“Working mothers must give thanks to Nigella. . . .What sets her apart from every other food writer is her empathy with working women and her realism. . . . Every page of How to be a Domestic Goddess is imbued with warmth.” -- The Times
“Lawson’s ability to transform cynical readers into flour-dusted virtuosi lies in her writing: informal, witty and self-deprecating. Gorgeous colour photographs also inspire readers.” -- Toronto Star
“Combining the voice of a good friend and the sense of a good mother, Nigella Lawson serves up domestic bliss on a cake plate!” -- Alison Fryer, The Cookbook Store, Toronto
“I love Nigella Lawson’s writing and I love her recipes.” -- Delia Smith
“Working mothers must give thanks to Nigella…. What sets her apart from every other food writer is her empathy with working women and her realism…. Every page of How to Be a Domestic Goddess is imbued with familial warmth.” -- The London Times
“Her prose is as nourishing as her recipes… A book that should please mere readers, as well as serious cooks and happy omnivores.” -- Salman Rushdie
"Most cookbooks and food shows are about control, precision, and fear of doing something incorrectly. In Nigellaworld, the kitchen is not a science lab with rigid rules and formulas to follow. It's a place to play, sometimes with your friends and kids." -- Joe Dolce, Gourmet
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Book Description Hachette Books, 2002. Paperback. Book Condition: New. Brand New, not a remainder. Bookseller Inventory # 1501120463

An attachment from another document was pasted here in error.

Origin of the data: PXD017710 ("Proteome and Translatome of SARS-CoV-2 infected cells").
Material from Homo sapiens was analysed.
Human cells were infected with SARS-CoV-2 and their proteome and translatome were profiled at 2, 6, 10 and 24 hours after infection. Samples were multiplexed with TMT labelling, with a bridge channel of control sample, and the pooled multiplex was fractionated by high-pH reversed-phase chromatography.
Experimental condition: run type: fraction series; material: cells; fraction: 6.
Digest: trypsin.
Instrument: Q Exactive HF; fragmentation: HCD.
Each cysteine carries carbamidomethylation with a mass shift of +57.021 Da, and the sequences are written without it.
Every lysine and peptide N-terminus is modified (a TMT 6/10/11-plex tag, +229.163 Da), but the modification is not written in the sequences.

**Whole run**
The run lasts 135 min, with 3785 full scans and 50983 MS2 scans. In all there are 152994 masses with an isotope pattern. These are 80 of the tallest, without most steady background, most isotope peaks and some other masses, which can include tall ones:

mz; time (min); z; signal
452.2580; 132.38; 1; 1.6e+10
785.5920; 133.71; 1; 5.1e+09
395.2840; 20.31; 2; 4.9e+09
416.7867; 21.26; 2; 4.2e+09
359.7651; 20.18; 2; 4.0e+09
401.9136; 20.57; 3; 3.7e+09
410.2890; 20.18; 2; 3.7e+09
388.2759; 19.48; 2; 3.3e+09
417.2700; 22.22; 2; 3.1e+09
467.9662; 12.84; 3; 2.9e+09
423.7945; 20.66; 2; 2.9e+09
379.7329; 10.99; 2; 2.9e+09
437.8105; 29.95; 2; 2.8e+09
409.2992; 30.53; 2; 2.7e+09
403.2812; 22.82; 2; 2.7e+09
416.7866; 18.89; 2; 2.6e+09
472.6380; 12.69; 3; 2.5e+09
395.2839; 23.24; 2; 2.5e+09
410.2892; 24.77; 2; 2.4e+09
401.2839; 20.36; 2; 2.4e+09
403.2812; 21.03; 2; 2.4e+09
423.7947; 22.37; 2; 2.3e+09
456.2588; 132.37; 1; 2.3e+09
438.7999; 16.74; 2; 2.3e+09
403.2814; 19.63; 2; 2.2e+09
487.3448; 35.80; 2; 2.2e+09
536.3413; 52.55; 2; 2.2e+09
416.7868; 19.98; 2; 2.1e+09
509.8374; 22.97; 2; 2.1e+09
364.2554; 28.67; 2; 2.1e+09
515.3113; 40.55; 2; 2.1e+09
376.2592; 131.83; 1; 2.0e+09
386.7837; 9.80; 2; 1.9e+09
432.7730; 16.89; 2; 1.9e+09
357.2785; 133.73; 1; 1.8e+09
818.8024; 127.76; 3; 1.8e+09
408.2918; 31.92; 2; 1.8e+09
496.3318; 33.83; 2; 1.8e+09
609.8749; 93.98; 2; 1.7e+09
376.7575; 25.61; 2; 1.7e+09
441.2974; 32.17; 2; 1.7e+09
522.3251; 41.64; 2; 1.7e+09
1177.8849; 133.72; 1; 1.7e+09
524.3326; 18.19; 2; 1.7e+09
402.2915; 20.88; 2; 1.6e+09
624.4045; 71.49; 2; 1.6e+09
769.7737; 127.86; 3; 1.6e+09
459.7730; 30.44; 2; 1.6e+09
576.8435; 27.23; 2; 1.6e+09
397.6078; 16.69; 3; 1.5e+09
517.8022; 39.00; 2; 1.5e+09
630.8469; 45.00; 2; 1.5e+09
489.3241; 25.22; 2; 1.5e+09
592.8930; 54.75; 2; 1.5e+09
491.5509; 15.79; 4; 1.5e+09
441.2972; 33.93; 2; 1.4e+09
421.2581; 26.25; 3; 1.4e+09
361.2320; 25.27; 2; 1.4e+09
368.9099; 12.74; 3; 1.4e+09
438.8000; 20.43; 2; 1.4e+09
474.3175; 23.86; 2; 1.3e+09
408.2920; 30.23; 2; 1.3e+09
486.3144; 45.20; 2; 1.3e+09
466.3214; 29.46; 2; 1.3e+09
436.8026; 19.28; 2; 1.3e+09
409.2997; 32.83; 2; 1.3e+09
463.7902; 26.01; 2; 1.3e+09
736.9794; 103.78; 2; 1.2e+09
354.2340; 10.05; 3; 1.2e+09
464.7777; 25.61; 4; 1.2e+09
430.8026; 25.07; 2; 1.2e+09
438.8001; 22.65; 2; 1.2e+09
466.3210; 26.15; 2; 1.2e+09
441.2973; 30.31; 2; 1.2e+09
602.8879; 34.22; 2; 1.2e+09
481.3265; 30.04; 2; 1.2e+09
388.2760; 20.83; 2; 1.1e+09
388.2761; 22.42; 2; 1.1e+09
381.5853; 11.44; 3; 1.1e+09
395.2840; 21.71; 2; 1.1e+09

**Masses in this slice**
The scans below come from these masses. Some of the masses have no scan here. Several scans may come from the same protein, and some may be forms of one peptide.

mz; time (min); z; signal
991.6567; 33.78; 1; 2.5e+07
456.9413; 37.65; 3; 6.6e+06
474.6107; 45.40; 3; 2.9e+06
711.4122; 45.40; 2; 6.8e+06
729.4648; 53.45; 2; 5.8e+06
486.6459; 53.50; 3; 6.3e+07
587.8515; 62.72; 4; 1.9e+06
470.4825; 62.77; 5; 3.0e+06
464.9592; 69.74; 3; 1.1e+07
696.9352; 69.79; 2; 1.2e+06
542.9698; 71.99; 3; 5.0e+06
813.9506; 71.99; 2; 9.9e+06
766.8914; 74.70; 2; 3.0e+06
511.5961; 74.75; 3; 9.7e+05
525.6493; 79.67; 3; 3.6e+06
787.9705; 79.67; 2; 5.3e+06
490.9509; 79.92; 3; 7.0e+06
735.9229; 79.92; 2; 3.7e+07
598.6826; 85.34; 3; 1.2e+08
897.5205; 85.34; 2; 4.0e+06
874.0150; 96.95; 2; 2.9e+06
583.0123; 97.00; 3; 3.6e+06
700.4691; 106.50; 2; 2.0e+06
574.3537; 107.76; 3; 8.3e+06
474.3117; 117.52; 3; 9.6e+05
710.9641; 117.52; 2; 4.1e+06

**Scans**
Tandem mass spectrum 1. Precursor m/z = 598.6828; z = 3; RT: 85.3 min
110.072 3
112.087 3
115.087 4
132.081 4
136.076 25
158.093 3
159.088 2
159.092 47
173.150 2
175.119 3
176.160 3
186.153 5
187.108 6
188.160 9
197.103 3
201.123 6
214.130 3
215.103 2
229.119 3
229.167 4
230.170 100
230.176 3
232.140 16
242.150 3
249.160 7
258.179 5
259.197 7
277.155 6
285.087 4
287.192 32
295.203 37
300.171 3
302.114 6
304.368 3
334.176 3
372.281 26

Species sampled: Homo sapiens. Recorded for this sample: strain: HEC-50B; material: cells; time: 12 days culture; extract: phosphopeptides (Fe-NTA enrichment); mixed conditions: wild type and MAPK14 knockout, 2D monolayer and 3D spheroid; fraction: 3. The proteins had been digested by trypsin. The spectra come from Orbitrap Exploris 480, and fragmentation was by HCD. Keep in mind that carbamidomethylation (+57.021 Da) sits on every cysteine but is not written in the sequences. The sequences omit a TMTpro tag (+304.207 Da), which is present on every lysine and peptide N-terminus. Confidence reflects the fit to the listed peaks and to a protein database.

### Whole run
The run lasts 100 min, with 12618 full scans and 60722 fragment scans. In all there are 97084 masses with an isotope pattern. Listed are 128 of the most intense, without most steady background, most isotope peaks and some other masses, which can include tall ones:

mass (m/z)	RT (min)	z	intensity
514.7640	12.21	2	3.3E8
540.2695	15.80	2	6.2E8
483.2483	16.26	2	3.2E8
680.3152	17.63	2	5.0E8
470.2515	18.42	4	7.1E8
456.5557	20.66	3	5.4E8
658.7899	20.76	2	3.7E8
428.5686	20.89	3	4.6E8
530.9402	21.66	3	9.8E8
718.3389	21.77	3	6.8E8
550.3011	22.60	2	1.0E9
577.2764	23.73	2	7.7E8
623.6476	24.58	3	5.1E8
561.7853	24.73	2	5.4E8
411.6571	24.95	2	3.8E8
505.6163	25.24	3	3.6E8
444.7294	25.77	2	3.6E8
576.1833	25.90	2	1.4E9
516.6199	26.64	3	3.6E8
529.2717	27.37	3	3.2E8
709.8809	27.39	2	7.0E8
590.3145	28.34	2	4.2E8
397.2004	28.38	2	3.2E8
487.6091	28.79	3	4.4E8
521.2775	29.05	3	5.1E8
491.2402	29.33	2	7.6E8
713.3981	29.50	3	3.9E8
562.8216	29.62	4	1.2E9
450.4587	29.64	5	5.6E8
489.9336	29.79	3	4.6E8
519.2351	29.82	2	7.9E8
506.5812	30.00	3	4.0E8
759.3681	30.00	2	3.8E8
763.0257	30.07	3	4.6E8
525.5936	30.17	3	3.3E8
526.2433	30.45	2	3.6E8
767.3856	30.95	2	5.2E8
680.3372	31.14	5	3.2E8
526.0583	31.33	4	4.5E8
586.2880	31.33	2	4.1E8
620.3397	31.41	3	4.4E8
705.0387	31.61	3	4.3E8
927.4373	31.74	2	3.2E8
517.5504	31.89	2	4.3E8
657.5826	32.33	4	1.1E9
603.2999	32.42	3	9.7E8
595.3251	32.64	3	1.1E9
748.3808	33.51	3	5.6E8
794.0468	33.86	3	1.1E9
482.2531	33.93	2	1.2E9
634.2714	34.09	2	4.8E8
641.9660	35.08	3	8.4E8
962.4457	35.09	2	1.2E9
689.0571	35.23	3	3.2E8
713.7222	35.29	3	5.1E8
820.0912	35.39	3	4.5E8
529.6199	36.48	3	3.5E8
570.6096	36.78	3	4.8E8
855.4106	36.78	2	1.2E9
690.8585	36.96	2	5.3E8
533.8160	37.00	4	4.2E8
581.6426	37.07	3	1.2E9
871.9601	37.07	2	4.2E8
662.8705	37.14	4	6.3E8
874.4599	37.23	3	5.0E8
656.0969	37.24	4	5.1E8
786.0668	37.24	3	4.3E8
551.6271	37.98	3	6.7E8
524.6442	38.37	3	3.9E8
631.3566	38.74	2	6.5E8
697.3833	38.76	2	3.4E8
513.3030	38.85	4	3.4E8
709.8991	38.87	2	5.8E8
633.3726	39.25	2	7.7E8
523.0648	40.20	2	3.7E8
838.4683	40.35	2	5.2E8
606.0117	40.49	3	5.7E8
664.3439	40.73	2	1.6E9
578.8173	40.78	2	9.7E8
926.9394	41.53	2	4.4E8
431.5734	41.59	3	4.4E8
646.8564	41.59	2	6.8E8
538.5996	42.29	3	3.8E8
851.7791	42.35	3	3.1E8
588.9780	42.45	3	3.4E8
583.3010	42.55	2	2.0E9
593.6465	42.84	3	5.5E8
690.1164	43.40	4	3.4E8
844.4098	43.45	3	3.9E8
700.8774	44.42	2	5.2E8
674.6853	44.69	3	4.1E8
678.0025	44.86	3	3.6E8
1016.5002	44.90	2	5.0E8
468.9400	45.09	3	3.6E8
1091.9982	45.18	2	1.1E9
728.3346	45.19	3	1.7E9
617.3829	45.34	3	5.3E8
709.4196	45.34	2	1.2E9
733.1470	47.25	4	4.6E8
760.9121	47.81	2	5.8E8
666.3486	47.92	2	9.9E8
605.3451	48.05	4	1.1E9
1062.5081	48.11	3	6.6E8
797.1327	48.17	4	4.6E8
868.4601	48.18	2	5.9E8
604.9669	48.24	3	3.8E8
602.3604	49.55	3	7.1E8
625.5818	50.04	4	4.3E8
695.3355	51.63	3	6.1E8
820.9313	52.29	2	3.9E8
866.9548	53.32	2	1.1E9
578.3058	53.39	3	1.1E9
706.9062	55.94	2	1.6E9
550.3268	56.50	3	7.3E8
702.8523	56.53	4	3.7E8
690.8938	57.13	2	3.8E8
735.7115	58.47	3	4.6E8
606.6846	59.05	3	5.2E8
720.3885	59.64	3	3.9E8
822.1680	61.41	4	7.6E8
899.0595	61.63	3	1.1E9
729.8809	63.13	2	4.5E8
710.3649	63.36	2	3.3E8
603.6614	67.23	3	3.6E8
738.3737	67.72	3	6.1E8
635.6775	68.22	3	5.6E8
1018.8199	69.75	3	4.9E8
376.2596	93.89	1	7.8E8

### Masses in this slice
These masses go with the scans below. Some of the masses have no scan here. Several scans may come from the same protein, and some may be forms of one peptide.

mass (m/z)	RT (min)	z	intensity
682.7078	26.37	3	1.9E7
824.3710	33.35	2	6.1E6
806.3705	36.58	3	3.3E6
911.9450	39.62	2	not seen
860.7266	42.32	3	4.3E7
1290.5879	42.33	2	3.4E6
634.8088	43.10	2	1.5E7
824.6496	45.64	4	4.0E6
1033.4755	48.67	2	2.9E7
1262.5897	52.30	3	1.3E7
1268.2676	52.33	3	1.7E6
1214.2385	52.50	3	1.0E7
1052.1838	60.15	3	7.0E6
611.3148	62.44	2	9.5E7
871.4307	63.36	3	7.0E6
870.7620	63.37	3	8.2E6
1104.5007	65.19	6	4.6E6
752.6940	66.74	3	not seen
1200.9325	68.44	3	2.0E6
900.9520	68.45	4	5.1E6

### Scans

Book Description Hachette Books, 2002. Book Condition: New. Brand New, Unread Copy in Perfect Condition. A+ Customer Service! Summary: Filled with more than 220 lavishly illustrated recipes, "How to Be a Domestic Goddess" makes cooking and baking as luxurious as it should be, with recipes for cakes, pies, pastries, and breads--sumptuous treats that can all be made at home. Color throughout. Bookseller Inventory # ABE_book_new_0786886811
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Book Description Book Condition: New. Publisher/Verlag: Hyperion, New York | Baking and the Art of Comfort Cooking | Nigella Lawson ist in Großbritannien das weibliche Pendant zu Jamie Oliver. Beide begeistern mit ihrer unkomplizierten, gesunden und modernen Küche und zeigen, wie viel Spaß das Kochen machen kann. | Nigella Lawson's How to Be a Domestic Goddess is about not only baking, but the enjoyment of being in the kitchen, taking sensuous pleasure in the entire process, and relishing the outcome. Nigella's deliciously reassuring and mouthwatering cookbook demonstrates that it's not terribly difficult to bake a batch of muffins or a layer cake, but the appreciation and satisfaction they bring are disproportionately high. At last, a book that understands our anxieties, feeds our fantasies, and puts cakes, pies, pastries, breads, and biscuits back into our own kitchens. | Format: Paperback | Language/Sprache: english | 1095 gr | 253x188x23 mm | 384 pp. Bookseller Inventory # K9780786886814